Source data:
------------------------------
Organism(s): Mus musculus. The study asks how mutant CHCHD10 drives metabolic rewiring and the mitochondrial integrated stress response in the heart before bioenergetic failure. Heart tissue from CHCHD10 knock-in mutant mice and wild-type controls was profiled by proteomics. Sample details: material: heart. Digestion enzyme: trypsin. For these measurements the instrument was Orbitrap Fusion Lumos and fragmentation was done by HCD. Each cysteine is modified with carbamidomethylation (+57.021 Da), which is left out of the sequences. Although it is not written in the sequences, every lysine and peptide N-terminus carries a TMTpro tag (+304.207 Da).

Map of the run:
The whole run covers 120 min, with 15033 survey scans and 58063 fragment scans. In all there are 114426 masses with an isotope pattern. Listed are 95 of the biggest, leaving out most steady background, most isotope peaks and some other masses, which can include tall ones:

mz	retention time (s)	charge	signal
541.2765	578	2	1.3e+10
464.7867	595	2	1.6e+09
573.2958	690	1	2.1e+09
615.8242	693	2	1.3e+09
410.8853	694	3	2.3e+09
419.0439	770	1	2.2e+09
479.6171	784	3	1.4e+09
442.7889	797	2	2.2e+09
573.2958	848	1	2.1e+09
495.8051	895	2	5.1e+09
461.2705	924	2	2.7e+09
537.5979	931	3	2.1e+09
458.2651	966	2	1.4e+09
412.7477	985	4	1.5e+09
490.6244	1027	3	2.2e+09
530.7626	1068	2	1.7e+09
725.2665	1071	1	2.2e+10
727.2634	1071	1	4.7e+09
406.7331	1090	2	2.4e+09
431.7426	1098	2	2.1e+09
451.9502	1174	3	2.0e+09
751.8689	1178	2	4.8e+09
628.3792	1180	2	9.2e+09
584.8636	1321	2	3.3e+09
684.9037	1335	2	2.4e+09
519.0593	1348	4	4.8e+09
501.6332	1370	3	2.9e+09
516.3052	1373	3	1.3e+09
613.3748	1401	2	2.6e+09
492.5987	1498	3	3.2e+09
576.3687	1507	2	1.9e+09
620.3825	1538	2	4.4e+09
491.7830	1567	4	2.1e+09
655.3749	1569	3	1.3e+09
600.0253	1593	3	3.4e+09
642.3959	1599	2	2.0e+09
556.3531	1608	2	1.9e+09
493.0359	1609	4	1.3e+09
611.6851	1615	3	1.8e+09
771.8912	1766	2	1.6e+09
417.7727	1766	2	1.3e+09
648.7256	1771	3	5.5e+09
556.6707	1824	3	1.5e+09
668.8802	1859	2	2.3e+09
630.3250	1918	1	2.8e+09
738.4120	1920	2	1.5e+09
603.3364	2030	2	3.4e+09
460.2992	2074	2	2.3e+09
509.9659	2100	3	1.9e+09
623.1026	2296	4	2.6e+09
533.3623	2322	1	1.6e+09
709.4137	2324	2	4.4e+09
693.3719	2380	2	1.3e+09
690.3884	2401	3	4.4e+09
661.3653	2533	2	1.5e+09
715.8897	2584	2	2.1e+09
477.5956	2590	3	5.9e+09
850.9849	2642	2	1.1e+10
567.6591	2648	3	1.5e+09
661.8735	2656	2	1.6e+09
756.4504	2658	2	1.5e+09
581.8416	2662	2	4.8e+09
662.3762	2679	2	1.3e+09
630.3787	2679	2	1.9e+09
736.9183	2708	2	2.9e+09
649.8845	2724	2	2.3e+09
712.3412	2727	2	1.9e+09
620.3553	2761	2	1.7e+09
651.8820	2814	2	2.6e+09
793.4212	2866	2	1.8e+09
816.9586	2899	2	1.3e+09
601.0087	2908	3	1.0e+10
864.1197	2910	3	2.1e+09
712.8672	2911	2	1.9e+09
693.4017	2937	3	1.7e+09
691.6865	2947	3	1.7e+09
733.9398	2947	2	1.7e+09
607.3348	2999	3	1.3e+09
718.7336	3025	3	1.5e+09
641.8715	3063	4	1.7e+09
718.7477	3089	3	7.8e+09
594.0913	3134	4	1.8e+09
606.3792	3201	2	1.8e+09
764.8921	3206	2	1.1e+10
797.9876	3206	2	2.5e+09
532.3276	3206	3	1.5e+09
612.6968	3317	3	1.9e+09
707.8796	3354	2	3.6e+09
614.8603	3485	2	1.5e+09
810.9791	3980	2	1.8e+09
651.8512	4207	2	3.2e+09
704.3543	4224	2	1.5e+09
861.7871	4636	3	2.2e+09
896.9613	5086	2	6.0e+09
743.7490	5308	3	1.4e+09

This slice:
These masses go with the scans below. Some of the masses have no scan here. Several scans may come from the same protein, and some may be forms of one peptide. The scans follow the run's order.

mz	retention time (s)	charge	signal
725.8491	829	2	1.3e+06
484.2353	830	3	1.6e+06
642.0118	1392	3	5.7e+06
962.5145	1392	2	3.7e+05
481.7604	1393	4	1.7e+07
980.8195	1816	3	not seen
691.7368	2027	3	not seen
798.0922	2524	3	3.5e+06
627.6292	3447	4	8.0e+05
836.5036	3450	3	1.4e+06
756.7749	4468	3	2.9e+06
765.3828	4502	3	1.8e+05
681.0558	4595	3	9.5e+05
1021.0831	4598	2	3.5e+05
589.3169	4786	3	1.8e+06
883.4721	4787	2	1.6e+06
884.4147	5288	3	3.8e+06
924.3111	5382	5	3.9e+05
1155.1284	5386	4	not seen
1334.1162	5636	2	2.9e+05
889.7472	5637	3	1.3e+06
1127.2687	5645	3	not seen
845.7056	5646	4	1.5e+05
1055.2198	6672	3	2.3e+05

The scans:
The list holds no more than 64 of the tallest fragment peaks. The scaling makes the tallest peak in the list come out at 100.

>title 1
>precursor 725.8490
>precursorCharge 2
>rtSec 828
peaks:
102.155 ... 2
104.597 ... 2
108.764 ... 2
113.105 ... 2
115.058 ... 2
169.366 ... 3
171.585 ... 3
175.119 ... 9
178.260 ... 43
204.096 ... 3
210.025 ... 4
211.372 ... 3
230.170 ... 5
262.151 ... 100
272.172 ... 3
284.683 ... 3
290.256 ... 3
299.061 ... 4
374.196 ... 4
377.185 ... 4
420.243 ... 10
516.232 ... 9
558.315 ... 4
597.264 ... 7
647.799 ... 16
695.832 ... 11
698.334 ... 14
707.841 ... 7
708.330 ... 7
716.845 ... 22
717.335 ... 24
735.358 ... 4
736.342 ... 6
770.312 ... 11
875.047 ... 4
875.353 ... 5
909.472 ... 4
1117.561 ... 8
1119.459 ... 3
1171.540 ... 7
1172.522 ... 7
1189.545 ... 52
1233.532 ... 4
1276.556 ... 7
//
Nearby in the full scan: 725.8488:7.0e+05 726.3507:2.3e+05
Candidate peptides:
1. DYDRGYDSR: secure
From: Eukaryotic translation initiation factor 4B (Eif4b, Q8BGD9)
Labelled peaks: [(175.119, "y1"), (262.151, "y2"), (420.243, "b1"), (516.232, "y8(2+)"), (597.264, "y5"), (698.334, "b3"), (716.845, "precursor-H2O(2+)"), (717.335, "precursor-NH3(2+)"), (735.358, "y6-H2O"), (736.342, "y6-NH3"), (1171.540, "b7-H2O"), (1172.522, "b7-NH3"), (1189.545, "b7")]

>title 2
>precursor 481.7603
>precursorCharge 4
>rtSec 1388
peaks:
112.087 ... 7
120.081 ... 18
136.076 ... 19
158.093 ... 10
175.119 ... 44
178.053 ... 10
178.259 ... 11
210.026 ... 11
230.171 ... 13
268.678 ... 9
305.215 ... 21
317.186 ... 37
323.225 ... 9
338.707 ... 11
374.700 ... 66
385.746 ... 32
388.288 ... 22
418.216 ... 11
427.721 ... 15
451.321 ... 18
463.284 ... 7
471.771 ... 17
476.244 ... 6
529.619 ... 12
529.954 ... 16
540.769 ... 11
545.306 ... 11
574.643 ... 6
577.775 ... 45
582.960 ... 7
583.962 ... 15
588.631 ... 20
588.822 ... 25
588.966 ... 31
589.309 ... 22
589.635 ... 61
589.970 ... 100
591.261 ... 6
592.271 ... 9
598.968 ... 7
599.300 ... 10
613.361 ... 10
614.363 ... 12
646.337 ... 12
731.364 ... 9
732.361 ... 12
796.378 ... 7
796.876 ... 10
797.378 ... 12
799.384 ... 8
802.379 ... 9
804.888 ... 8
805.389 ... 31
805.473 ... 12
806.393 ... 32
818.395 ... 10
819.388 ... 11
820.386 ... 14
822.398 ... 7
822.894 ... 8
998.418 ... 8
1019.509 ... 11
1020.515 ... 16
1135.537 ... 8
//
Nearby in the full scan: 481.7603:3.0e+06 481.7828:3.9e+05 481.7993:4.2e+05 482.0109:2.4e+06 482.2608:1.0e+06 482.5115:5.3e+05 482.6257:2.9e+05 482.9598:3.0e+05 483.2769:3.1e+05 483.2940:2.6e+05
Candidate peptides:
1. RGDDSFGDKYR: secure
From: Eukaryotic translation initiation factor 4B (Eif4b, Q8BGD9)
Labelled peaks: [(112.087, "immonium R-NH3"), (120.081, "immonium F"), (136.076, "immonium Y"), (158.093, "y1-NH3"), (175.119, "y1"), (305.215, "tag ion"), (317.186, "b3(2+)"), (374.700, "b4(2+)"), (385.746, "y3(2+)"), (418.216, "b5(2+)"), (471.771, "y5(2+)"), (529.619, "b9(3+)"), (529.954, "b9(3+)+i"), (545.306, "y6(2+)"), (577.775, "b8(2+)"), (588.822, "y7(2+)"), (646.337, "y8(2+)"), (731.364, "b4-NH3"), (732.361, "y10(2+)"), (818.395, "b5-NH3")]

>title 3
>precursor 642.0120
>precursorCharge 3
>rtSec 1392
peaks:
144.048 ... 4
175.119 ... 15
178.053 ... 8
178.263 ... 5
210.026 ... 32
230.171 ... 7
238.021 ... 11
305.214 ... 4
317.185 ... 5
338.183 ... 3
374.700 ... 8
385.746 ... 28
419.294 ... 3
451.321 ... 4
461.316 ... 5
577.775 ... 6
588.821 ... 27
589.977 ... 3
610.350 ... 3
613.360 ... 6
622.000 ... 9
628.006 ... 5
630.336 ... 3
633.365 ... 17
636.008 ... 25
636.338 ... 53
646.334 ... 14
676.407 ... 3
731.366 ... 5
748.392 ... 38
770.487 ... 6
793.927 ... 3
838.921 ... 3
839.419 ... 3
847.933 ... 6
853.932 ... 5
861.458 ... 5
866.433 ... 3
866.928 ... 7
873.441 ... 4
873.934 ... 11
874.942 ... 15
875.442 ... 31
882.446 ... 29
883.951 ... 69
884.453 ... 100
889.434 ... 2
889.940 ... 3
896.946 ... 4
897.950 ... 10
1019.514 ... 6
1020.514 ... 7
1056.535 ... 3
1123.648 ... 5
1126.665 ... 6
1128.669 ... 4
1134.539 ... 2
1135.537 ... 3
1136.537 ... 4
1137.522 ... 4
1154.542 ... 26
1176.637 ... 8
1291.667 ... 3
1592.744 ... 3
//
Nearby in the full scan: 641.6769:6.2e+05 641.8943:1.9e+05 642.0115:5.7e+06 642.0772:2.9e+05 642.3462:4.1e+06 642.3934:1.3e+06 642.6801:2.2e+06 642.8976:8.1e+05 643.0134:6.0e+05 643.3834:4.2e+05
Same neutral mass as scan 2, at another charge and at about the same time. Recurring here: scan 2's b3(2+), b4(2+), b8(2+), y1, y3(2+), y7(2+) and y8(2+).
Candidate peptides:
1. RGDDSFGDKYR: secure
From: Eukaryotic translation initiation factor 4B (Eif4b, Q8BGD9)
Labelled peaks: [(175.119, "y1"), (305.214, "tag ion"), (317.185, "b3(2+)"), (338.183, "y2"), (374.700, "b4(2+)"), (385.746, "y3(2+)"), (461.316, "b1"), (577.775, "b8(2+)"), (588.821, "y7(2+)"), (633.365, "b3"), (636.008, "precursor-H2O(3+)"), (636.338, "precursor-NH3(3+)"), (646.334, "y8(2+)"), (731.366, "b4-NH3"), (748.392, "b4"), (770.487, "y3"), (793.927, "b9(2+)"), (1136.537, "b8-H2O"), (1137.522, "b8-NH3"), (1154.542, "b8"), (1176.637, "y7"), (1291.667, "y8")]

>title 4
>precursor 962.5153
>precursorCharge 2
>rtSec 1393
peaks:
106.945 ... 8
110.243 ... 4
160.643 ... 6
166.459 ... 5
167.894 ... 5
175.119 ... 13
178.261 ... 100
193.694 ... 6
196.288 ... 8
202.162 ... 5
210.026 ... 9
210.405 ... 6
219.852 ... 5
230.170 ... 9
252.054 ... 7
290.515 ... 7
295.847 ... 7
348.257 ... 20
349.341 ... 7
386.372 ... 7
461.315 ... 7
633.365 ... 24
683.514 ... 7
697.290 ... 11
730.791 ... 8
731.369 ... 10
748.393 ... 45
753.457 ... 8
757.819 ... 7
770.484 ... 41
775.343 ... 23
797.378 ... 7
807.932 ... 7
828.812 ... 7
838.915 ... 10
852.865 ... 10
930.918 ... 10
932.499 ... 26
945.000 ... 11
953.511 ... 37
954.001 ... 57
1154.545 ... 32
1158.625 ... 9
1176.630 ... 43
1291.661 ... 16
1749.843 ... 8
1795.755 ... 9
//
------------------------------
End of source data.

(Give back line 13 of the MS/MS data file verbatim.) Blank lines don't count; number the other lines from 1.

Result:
573.2958	848	1	2.1e+09